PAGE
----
Skip to main content

Owners of Charger or Challenger Hellcats and Demons in this class-action lawsuit claim the rear differentials can’t handle the high horsepower and torque. The lawsuit says owners hear whining, howling, and whirring noises coming from the differential. They also experience vibrations generated from the back of their vehicles. 

This lawsuit includes 2014-2019 Dodge Challengers and Chargers with V8 engines

2019 Dodge Charger RT is on display at the 111th Annual Chicago Auto Show at McCormick Place
The 2019 Dodge Charger | Raymond Boyd/Getty Images

The lawsuit takes in 2014-2019 Dodge Challengers and Chargers with V8 engines. It also includes Charger and Challenger Hellcats, and Challenger Demons. These were all developed through Chrysler’s Street and Racing Technology (SRT) group. With that SRT badge, the lawsuit alleges these sedans were built for use on public roads but also for race tracks. 

The plaintiffs say the rear ends are not capable of handling the high torque and horsepower of the SRT engines and transmissions. It alleges that these vehicles were defective when new. Failures of the ring gears, pinion gear differential housings, and axles are specific reasons given for rendering the cars undrivable.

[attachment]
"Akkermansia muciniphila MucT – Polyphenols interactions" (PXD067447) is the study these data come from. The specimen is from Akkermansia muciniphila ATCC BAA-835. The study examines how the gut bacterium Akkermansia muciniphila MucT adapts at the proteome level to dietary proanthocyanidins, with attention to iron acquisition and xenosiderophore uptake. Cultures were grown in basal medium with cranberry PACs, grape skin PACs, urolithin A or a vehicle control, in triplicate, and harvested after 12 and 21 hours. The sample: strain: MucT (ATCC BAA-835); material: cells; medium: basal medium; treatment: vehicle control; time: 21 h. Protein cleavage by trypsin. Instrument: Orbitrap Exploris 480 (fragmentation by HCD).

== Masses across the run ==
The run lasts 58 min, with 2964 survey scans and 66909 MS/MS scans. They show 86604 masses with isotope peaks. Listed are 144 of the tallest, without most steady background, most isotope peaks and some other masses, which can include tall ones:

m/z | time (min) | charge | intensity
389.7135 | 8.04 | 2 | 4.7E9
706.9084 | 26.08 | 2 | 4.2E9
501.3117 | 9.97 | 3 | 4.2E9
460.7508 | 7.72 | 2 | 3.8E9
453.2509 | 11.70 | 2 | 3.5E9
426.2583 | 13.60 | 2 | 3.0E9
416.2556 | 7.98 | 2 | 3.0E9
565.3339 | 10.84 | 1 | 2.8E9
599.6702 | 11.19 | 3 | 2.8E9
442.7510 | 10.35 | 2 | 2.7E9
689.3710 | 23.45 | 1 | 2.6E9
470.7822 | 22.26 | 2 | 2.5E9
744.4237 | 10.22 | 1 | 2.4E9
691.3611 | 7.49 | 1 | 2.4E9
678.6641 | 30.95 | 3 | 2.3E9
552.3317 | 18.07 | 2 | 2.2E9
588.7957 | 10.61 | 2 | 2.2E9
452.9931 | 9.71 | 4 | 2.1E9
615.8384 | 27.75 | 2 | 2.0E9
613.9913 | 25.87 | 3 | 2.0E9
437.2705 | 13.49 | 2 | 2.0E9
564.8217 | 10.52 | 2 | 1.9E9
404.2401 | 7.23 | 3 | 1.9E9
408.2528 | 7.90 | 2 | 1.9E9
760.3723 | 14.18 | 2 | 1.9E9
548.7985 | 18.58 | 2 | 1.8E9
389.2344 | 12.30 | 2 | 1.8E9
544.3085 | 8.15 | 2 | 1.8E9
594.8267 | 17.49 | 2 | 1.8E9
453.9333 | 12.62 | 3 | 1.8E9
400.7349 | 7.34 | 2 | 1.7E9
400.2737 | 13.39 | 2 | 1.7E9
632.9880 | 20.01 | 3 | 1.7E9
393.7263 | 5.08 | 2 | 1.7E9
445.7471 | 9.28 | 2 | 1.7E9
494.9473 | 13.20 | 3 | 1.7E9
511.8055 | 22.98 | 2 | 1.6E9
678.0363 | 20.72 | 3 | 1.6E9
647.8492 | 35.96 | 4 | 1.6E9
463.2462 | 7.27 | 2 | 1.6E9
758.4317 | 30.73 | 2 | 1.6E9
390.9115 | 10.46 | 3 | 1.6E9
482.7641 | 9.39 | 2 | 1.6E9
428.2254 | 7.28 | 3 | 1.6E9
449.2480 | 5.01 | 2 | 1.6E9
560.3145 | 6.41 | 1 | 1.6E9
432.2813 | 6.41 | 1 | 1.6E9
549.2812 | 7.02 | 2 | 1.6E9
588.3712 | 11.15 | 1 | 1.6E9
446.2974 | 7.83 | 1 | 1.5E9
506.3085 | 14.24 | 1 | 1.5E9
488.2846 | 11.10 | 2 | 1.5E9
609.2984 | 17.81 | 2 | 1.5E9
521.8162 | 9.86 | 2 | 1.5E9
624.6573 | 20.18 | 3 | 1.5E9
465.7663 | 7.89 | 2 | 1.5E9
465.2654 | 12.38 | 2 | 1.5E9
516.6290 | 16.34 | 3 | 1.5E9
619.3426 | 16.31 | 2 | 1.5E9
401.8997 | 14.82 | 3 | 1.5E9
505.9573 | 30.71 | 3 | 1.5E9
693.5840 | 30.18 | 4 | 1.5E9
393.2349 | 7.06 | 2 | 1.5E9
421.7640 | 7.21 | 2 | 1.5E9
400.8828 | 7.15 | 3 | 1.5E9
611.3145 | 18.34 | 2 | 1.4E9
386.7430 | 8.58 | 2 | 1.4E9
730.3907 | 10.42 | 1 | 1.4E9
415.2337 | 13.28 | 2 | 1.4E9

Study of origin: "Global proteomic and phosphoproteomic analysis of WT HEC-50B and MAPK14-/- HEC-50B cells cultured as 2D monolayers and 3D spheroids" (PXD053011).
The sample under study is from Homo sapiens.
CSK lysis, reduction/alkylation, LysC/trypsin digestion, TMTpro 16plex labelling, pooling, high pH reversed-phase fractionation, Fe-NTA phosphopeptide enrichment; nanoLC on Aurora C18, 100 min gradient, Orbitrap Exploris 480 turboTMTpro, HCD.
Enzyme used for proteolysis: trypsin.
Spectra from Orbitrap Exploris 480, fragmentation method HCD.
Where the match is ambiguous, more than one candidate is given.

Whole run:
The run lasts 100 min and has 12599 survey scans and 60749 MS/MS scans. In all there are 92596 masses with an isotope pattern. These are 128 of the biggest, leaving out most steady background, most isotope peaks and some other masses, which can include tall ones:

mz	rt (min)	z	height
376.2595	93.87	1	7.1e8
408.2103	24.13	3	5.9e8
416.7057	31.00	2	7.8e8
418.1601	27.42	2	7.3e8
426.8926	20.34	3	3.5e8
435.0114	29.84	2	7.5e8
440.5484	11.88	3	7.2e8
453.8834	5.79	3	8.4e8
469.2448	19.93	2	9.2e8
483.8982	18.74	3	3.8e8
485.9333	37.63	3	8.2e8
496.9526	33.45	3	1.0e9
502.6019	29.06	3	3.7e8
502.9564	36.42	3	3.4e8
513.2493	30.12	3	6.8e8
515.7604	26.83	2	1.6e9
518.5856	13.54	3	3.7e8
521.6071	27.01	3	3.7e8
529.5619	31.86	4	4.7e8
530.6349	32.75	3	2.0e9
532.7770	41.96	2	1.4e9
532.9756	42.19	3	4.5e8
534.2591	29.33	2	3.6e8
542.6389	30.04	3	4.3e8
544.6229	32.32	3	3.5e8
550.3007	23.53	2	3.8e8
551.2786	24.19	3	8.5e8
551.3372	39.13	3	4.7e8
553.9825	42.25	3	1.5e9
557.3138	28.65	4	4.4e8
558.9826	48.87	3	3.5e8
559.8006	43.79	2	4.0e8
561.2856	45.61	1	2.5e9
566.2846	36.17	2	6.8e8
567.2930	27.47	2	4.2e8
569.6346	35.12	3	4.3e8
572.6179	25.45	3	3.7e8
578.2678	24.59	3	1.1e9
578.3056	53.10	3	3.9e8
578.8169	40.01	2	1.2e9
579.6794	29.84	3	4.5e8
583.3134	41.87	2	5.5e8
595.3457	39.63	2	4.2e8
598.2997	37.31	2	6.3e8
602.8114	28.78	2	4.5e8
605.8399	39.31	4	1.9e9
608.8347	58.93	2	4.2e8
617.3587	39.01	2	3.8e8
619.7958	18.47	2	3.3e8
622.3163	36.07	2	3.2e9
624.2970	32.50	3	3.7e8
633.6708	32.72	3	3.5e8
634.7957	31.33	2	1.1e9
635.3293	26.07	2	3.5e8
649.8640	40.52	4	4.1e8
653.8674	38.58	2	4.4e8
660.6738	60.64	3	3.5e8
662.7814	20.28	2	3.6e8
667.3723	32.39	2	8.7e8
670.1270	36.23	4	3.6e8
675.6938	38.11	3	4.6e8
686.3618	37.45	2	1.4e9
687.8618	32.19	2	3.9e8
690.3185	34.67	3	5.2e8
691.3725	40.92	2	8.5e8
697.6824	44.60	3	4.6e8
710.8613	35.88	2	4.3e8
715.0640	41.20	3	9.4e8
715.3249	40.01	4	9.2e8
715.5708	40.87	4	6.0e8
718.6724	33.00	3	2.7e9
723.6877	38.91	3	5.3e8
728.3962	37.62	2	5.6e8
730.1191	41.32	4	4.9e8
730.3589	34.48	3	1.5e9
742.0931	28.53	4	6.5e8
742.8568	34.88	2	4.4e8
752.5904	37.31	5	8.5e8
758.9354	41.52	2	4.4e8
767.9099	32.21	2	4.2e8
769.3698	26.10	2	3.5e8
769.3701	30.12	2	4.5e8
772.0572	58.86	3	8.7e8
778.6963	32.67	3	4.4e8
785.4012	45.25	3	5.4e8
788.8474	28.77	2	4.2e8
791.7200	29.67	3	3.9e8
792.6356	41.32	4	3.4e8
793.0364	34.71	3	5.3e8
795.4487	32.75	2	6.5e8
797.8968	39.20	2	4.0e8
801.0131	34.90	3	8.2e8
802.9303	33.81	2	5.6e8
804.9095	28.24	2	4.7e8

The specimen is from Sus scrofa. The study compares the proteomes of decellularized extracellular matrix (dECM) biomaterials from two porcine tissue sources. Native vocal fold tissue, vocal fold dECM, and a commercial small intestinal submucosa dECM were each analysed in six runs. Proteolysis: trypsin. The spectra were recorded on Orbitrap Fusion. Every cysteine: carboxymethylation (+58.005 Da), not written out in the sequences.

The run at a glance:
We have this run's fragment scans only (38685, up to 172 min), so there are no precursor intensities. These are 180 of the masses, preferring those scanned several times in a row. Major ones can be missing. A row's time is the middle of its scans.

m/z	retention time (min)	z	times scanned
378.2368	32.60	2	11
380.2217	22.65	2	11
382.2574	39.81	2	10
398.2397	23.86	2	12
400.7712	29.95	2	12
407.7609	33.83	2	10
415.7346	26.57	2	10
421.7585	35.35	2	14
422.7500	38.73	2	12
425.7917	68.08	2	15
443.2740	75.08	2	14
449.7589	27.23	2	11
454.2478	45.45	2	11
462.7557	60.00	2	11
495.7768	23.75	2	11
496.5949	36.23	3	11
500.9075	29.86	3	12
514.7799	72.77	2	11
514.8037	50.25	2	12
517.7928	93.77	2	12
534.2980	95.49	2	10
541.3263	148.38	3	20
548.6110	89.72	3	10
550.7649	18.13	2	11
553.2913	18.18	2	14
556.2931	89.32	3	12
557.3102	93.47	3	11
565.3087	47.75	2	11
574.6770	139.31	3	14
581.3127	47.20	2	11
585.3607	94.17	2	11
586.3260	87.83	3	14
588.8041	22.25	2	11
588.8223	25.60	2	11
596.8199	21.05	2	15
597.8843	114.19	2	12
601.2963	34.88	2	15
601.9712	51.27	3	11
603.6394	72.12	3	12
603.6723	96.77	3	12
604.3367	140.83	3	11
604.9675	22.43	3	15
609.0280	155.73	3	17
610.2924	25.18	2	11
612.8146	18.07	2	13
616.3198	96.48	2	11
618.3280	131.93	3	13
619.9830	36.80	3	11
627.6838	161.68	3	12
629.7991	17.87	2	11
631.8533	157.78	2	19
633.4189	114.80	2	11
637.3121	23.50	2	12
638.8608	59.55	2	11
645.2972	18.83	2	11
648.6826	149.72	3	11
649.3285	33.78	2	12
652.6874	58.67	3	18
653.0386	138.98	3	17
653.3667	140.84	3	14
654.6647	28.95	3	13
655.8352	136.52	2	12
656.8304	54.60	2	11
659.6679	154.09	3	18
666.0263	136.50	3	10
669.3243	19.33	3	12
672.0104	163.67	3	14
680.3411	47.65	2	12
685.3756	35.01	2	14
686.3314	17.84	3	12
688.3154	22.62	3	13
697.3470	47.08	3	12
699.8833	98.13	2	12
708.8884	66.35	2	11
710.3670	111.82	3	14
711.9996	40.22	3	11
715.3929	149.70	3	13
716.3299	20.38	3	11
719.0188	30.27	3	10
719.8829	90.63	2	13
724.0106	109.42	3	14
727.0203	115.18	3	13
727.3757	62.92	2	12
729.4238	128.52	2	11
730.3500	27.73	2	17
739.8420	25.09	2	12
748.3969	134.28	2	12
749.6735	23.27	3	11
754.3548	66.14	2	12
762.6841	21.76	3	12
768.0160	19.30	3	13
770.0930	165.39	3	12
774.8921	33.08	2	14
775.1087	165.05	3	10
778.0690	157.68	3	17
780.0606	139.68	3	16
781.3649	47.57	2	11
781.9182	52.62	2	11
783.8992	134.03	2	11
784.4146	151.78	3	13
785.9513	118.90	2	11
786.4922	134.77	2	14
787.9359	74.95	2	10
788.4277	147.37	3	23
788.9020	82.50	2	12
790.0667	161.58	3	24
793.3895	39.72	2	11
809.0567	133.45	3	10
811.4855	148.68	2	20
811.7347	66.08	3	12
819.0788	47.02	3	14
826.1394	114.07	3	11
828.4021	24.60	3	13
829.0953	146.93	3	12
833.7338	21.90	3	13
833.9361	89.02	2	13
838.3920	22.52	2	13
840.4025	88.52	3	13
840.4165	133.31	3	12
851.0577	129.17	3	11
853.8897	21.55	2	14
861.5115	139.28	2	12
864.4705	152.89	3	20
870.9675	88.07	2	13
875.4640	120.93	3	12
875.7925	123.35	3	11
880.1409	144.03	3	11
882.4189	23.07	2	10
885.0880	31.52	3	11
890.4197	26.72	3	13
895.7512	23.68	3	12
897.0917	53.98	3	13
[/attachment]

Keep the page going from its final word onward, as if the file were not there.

The lawsuit alleges that it can cost thousands of dollars for owners to have rear differentials replaced. And that doesn’t factor in damage caused to other components. It lists metal shavings and particulates as contaminating the rear-end oil. This results in friction and heat which ultimately causes the differential to fail according to carcomplaints

The lawsuit alleges technical service bulletins show Fiat Chrysler knew about the problems

An orange 2018 Dodge Challenger, one of the best used sports cars for summer
2018 Dodge Challenger | Stellantis

As proof that Fiat Chrysler has known about the issues the lawsuit outlines, it issued technical service bulletins related to the differential. It references TSB 03-001-15 which covered the 2015 Chrysler 300, Dodge Charger, and Dodge Challenger. The TSB said “a slight noise of vibration from the rear of the vehicle.” 

In these cases, the TSB concludes that replacing both rear half shafts takes care of the problem. But as the problem continued Fiat Chrysler revised the TSB. Now, it describes a slight shake/vibration felt in the seat and/or floor, generated from the rear of the vehicle. It said that it was “most noticeable on very smooth roads, at steady-state cruising speeds 50-80 mph.”

The following year TSB-03-004-16 was issued, expanding the model year to 2016. It also suggested dealers replace the propeller shaft. The service bulletin described a whining noise at high speeds coming from the rear axle. 

Rear ends making noise and failing are alleged to be the problem

A red 2018 Dodge Challenger Demon against an orange setting sun.
2018 Dodge Challenger Demon | Dodge

Yet, another TSB was issued in 2016, this time asking dealers to replace axle oil in limited-slip differentials. The noise was coming from rear ends that now included 2015-2017 Chrysler 300, Dodge Charger, and Challenger models.

In March 2017, TSB 9003655 described tight turning maneuvers as causing noise in rear ends. This was found in 2015-2016 Chrysler 300, Dodge Charger, and Dodge Challenger models. It also included 2017 Dodge Chargers. The fix was to drain the rear end and fill it up with fresh oil.


The 807-Hp Dodge Challenger SRT Super Stock Is a Refined Demon